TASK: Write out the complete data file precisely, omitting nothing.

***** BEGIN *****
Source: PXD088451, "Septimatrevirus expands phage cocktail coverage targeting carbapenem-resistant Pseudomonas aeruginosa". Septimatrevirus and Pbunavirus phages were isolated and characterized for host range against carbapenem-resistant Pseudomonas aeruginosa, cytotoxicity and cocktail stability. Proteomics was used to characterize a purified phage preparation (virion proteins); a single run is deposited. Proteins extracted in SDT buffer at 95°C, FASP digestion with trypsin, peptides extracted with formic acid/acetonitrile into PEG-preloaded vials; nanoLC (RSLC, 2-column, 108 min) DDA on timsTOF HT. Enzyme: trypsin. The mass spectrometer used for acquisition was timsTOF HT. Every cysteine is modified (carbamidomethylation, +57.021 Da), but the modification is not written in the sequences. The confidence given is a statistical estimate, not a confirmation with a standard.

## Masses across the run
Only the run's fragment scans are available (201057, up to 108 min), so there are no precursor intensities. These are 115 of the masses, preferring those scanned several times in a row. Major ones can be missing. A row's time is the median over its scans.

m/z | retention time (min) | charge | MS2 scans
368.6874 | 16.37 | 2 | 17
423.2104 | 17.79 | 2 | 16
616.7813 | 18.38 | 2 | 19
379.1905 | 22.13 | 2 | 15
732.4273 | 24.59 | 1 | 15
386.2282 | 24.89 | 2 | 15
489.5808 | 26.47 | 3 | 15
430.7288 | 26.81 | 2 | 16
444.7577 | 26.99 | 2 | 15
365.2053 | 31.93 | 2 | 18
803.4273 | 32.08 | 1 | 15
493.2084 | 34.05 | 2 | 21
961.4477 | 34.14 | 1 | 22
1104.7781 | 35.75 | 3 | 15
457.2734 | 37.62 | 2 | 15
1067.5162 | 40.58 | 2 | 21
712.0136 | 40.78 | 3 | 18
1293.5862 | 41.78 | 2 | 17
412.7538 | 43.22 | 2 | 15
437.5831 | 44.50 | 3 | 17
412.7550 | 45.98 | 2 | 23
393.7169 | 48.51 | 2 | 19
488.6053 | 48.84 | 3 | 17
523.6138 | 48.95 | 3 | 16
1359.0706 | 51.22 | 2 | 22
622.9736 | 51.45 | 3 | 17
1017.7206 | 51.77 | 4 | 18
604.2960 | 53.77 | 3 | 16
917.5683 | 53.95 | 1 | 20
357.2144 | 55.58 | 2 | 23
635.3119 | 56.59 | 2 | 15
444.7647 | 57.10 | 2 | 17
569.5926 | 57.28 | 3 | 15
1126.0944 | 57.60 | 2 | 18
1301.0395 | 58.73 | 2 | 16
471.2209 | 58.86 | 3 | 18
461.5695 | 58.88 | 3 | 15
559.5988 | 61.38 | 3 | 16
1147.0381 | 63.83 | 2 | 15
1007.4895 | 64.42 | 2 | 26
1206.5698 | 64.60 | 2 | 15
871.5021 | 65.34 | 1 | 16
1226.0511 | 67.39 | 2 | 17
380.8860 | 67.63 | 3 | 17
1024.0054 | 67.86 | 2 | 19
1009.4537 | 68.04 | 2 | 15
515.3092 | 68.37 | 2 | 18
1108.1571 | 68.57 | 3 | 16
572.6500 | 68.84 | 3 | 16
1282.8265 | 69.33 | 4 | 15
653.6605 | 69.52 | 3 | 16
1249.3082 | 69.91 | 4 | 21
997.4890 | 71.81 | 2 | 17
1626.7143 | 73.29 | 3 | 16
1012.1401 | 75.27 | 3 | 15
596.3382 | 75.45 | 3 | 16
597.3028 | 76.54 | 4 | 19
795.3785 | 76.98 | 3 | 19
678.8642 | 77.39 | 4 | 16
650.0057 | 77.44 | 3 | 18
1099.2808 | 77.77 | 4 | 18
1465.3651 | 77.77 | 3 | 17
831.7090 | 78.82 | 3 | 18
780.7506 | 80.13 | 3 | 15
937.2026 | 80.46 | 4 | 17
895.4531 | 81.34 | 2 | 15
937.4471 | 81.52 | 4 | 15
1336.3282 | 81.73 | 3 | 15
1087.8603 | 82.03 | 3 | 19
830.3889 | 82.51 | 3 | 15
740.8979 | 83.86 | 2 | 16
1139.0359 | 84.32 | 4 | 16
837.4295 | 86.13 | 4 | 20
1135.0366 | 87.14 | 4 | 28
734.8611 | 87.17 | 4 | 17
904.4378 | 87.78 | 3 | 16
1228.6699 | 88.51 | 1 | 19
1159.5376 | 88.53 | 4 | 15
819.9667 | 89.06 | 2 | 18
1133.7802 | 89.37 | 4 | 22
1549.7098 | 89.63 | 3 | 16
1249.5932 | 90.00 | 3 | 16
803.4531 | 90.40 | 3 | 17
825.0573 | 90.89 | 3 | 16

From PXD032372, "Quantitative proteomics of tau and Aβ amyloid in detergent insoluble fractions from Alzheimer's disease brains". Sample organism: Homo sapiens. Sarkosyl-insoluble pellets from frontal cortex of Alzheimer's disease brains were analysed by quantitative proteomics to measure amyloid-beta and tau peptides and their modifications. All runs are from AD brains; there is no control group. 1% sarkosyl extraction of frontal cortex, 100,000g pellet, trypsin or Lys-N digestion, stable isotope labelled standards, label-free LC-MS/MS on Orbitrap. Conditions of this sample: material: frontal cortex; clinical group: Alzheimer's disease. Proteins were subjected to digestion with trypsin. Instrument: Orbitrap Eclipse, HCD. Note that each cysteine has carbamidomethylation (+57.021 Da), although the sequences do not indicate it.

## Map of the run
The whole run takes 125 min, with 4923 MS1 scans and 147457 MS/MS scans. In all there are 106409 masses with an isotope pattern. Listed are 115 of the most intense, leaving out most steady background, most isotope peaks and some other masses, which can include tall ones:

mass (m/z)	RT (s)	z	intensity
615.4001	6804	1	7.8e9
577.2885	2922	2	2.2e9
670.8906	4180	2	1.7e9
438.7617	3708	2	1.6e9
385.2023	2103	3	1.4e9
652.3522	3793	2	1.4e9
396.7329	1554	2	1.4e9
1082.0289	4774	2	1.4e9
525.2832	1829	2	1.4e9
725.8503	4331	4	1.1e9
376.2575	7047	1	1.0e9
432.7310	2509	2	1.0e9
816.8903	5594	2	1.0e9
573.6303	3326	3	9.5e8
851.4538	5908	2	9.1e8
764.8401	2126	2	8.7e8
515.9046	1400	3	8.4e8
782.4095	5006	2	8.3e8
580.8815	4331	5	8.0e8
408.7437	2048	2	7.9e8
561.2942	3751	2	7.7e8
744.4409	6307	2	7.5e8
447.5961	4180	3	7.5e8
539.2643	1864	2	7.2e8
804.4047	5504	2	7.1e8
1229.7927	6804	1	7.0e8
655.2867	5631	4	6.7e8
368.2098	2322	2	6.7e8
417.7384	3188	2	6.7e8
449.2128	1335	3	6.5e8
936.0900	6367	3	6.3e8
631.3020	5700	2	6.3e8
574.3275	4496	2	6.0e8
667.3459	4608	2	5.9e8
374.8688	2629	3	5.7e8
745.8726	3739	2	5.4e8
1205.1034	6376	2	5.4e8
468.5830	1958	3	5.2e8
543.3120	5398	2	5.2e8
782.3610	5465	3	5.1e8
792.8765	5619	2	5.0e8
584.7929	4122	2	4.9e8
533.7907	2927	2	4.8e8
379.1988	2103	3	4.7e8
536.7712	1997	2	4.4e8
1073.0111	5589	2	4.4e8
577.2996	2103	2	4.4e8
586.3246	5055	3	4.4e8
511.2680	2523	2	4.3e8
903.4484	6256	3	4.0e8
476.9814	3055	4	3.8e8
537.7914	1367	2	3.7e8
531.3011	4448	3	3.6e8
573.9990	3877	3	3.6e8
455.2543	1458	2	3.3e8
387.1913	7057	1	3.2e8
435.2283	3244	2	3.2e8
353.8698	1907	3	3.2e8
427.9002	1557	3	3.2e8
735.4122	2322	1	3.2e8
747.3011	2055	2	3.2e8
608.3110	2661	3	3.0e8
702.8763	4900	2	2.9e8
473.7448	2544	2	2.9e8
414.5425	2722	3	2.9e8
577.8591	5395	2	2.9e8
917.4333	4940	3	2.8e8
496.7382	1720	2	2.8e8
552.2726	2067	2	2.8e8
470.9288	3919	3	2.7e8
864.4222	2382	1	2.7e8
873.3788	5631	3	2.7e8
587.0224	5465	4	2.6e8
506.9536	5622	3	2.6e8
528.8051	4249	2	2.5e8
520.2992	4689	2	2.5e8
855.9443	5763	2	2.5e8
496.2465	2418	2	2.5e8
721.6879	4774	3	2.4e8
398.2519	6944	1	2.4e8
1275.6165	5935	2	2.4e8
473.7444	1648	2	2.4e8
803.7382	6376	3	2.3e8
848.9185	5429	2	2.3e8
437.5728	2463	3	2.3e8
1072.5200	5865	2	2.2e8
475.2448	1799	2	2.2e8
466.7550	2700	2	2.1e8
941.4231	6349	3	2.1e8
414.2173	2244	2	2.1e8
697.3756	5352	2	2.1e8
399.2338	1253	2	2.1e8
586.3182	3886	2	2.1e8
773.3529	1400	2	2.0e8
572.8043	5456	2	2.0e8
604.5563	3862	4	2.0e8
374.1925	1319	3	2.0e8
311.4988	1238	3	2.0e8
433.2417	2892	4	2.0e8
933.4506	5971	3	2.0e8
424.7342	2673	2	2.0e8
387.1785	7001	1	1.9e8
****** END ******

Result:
Source: PXD088451, "Septimatrevirus expands phage cocktail coverage targeting carbapenem-resistant Pseudomonas aeruginosa". Septimatrevirus and Pbunavirus phages were isolated and characterized for host range against carbapenem-resistant Pseudomonas aeruginosa, cytotoxicity and cocktail stability. Proteomics was used to characterize a purified phage preparation (virion proteins); a single run is deposited. Proteins extracted in SDT buffer at 95°C, FASP digestion with trypsin, peptides extracted with formic acid/acetonitrile into PEG-preloaded vials; nanoLC (RSLC, 2-column, 108 min) DDA on timsTOF HT. Enzyme: trypsin. The mass spectrometer used for acquisition was timsTOF HT. Every cysteine is modified (carbamidomethylation, +57.021 Da), but the modification is not written in the sequences. The confidence given is a statistical estimate, not a confirmation with a standard.

## Masses across the run
Only the run's fragment scans are available (201057, up to 108 min), so there are no precursor intensities. These are 115 of the masses, preferring those scanned several times in a row. Major ones can be missing. A row's time is the median over its scans.

m/z | retention time (min) | charge | MS2 scans
368.6874 | 16.37 | 2 | 17
423.2104 | 17.79 | 2 | 16
616.7813 | 18.38 | 2 | 19
379.1905 | 22.13 | 2 | 15
732.4273 | 24.59 | 1 | 15
386.2282 | 24.89 | 2 | 15
489.5808 | 26.47 | 3 | 15
430.7288 | 26.81 | 2 | 16
444.7577 | 26.99 | 2 | 15
365.2053 | 31.93 | 2 | 18
803.4273 | 32.08 | 1 | 15
493.2084 | 34.05 | 2 | 21
961.4477 | 34.14 | 1 | 22
1104.7781 | 35.75 | 3 | 15
457.2734 | 37.62 | 2 | 15
1067.5162 | 40.58 | 2 | 21
712.0136 | 40.78 | 3 | 18
1293.5862 | 41.78 | 2 | 17
412.7538 | 43.22 | 2 | 15
437.5831 | 44.50 | 3 | 17
412.7550 | 45.98 | 2 | 23
393.7169 | 48.51 | 2 | 19
488.6053 | 48.84 | 3 | 17
523.6138 | 48.95 | 3 | 16
1359.0706 | 51.22 | 2 | 22
622.9736 | 51.45 | 3 | 17
1017.7206 | 51.77 | 4 | 18
604.2960 | 53.77 | 3 | 16
917.5683 | 53.95 | 1 | 20
357.2144 | 55.58 | 2 | 23
635.3119 | 56.59 | 2 | 15
444.7647 | 57.10 | 2 | 17
569.5926 | 57.28 | 3 | 15
1126.0944 | 57.60 | 2 | 18
1301.0395 | 58.73 | 2 | 16
471.2209 | 58.86 | 3 | 18
461.5695 | 58.88 | 3 | 15
559.5988 | 61.38 | 3 | 16
1147.0381 | 63.83 | 2 | 15
1007.4895 | 64.42 | 2 | 26
1206.5698 | 64.60 | 2 | 15
871.5021 | 65.34 | 1 | 16
1226.0511 | 67.39 | 2 | 17
380.8860 | 67.63 | 3 | 17
1024.0054 | 67.86 | 2 | 19
1009.4537 | 68.04 | 2 | 15
515.3092 | 68.37 | 2 | 18
1108.1571 | 68.57 | 3 | 16
572.6500 | 68.84 | 3 | 16
1282.8265 | 69.33 | 4 | 15
653.6605 | 69.52 | 3 | 16
1249.3082 | 69.91 | 4 | 21
997.4890 | 71.81 | 2 | 17
1626.7143 | 73.29 | 3 | 16
1012.1401 | 75.27 | 3 | 15
596.3382 | 75.45 | 3 | 16
597.3028 | 76.54 | 4 | 19
795.3785 | 76.98 | 3 | 19
678.8642 | 77.39 | 4 | 16
650.0057 | 77.44 | 3 | 18
1099.2808 | 77.77 | 4 | 18
1465.3651 | 77.77 | 3 | 17
831.7090 | 78.82 | 3 | 18
780.7506 | 80.13 | 3 | 15
937.2026 | 80.46 | 4 | 17
895.4531 | 81.34 | 2 | 15
937.4471 | 81.52 | 4 | 15
1336.3282 | 81.73 | 3 | 15
1087.8603 | 82.03 | 3 | 19
830.3889 | 82.51 | 3 | 15
740.8979 | 83.86 | 2 | 16
1139.0359 | 84.32 | 4 | 16
837.4295 | 86.13 | 4 | 20
1135.0366 | 87.14 | 4 | 28
734.8611 | 87.17 | 4 | 17
904.4378 | 87.78 | 3 | 16
1228.6699 | 88.51 | 1 | 19
1159.5376 | 88.53 | 4 | 15
819.9667 | 89.06 | 2 | 18
1133.7802 | 89.37 | 4 | 22
1549.7098 | 89.63 | 3 | 16
1249.5932 | 90.00 | 3 | 16
803.4531 | 90.40 | 3 | 17
825.0573 | 90.89 | 3 | 16

From PXD032372, "Quantitative proteomics of tau and Aβ amyloid in detergent insoluble fractions from Alzheimer's disease brains". Sample organism: Homo sapiens. Sarkosyl-insoluble pellets from frontal cortex of Alzheimer's disease brains were analysed by quantitative proteomics to measure amyloid-beta and tau peptides and their modifications. All runs are from AD brains; there is no control group. 1% sarkosyl extraction of frontal cortex, 100,000g pellet, trypsin or Lys-N digestion, stable isotope labelled standards, label-free LC-MS/MS on Orbitrap. Conditions of this sample: material: frontal cortex; clinical group: Alzheimer's disease. Proteins were subjected to digestion with trypsin. Instrument: Orbitrap Eclipse, HCD. Note that each cysteine has carbamidomethylation (+57.021 Da), although the sequences do not indicate it.

## Map of the run
The whole run takes 125 min, with 4923 MS1 scans and 147457 MS/MS scans. In all there are 106409 masses with an isotope pattern. Listed are 115 of the most intense, leaving out most steady background, most isotope peaks and some other masses, which can include tall ones:

mass (m/z)	RT (s)	z	intensity
615.4001	6804	1	7.8e9
577.2885	2922	2	2.2e9
670.8906	4180	2	1.7e9
438.7617	3708	2	1.6e9
385.2023	2103	3	1.4e9
652.3522	3793	2	1.4e9
396.7329	1554	2	1.4e9
1082.0289	4774	2	1.4e9
525.2832	1829	2	1.4e9
725.8503	4331	4	1.1e9
376.2575	7047	1	1.0e9
432.7310	2509	2	1.0e9
816.8903	5594	2	1.0e9
573.6303	3326	3	9.5e8
851.4538	5908	2	9.1e8
764.8401	2126	2	8.7e8
515.9046	1400	3	8.4e8
782.4095	5006	2	8.3e8
580.8815	4331	5	8.0e8
408.7437	2048	2	7.9e8
561.2942	3751	2	7.7e8
744.4409	6307	2	7.5e8
447.5961	4180	3	7.5e8
539.2643	1864	2	7.2e8
804.4047	5504	2	7.1e8
1229.7927	6804	1	7.0e8
655.2867	5631	4	6.7e8
368.2098	2322	2	6.7e8
417.7384	3188	2	6.7e8
449.2128	1335	3	6.5e8
936.0900	6367	3	6.3e8
631.3020	5700	2	6.3e8
574.3275	4496	2	6.0e8
667.3459	4608	2	5.9e8
374.8688	2629	3	5.7e8
745.8726	3739	2	5.4e8
1205.1034	6376	2	5.4e8
468.5830	1958	3	5.2e8
543.3120	5398	2	5.2e8
782.3610	5465	3	5.1e8
792.8765	5619	2	5.0e8
584.7929	4122	2	4.9e8
533.7907	2927	2	4.8e8
379.1988	2103	3	4.7e8
536.7712	1997	2	4.4e8
1073.0111	5589	2	4.4e8
577.2996	2103	2	4.4e8
586.3246	5055	3	4.4e8
511.2680	2523	2	4.3e8
903.4484	6256	3	4.0e8
476.9814	3055	4	3.8e8
537.7914	1367	2	3.7e8
531.3011	4448	3	3.6e8
573.9990	3877	3	3.6e8
455.2543	1458	2	3.3e8
387.1913	7057	1	3.2e8
435.2283	3244	2	3.2e8
353.8698	1907	3	3.2e8
427.9002	1557	3	3.2e8
735.4122	2322	1	3.2e8
747.3011	2055	2	3.2e8
608.3110	2661	3	3.0e8
702.8763	4900	2	2.9e8
473.7448	2544	2	2.9e8
414.5425	2722	3	2.9e8
577.8591	5395	2	2.9e8
917.4333	4940	3	2.8e8
496.7382	1720	2	2.8e8
552.2726	2067	2	2.8e8
470.9288	3919	3	2.7e8
864.4222	2382	1	2.7e8
873.3788	5631	3	2.7e8
587.0224	5465	4	2.6e8
506.9536	5622	3	2.6e8
528.8051	4249	2	2.5e8
520.2992	4689	2	2.5e8
855.9443	5763	2	2.5e8
496.2465	2418	2	2.5e8
721.6879	4774	3	2.4e8
398.2519	6944	1	2.4e8
1275.6165	5935	2	2.4e8
473.7444	1648	2	2.4e8
803.7382	6376	3	2.3e8
848.9185	5429	2	2.3e8
437.5728	2463	3	2.3e8
1072.5200	5865	2	2.2e8
475.2448	1799	2	2.2e8
466.7550	2700	2	2.1e8
941.4231	6349	3	2.1e8
414.2173	2244	2	2.1e8
697.3756	5352	2	2.1e8
399.2338	1253	2	2.1e8
586.3182	3886	2	2.1e8
773.3529	1400	2	2.0e8
572.8043	5456	2	2.0e8
604.5563	3862	4	2.0e8
374.1925	1319	3	2.0e8
311.4988	1238	3	2.0e8
433.2417	2892	4	2.0e8
933.4506	5971	3	2.0e8
424.7342	2673	2	2.0e8
387.1785	7001	1	1.9e8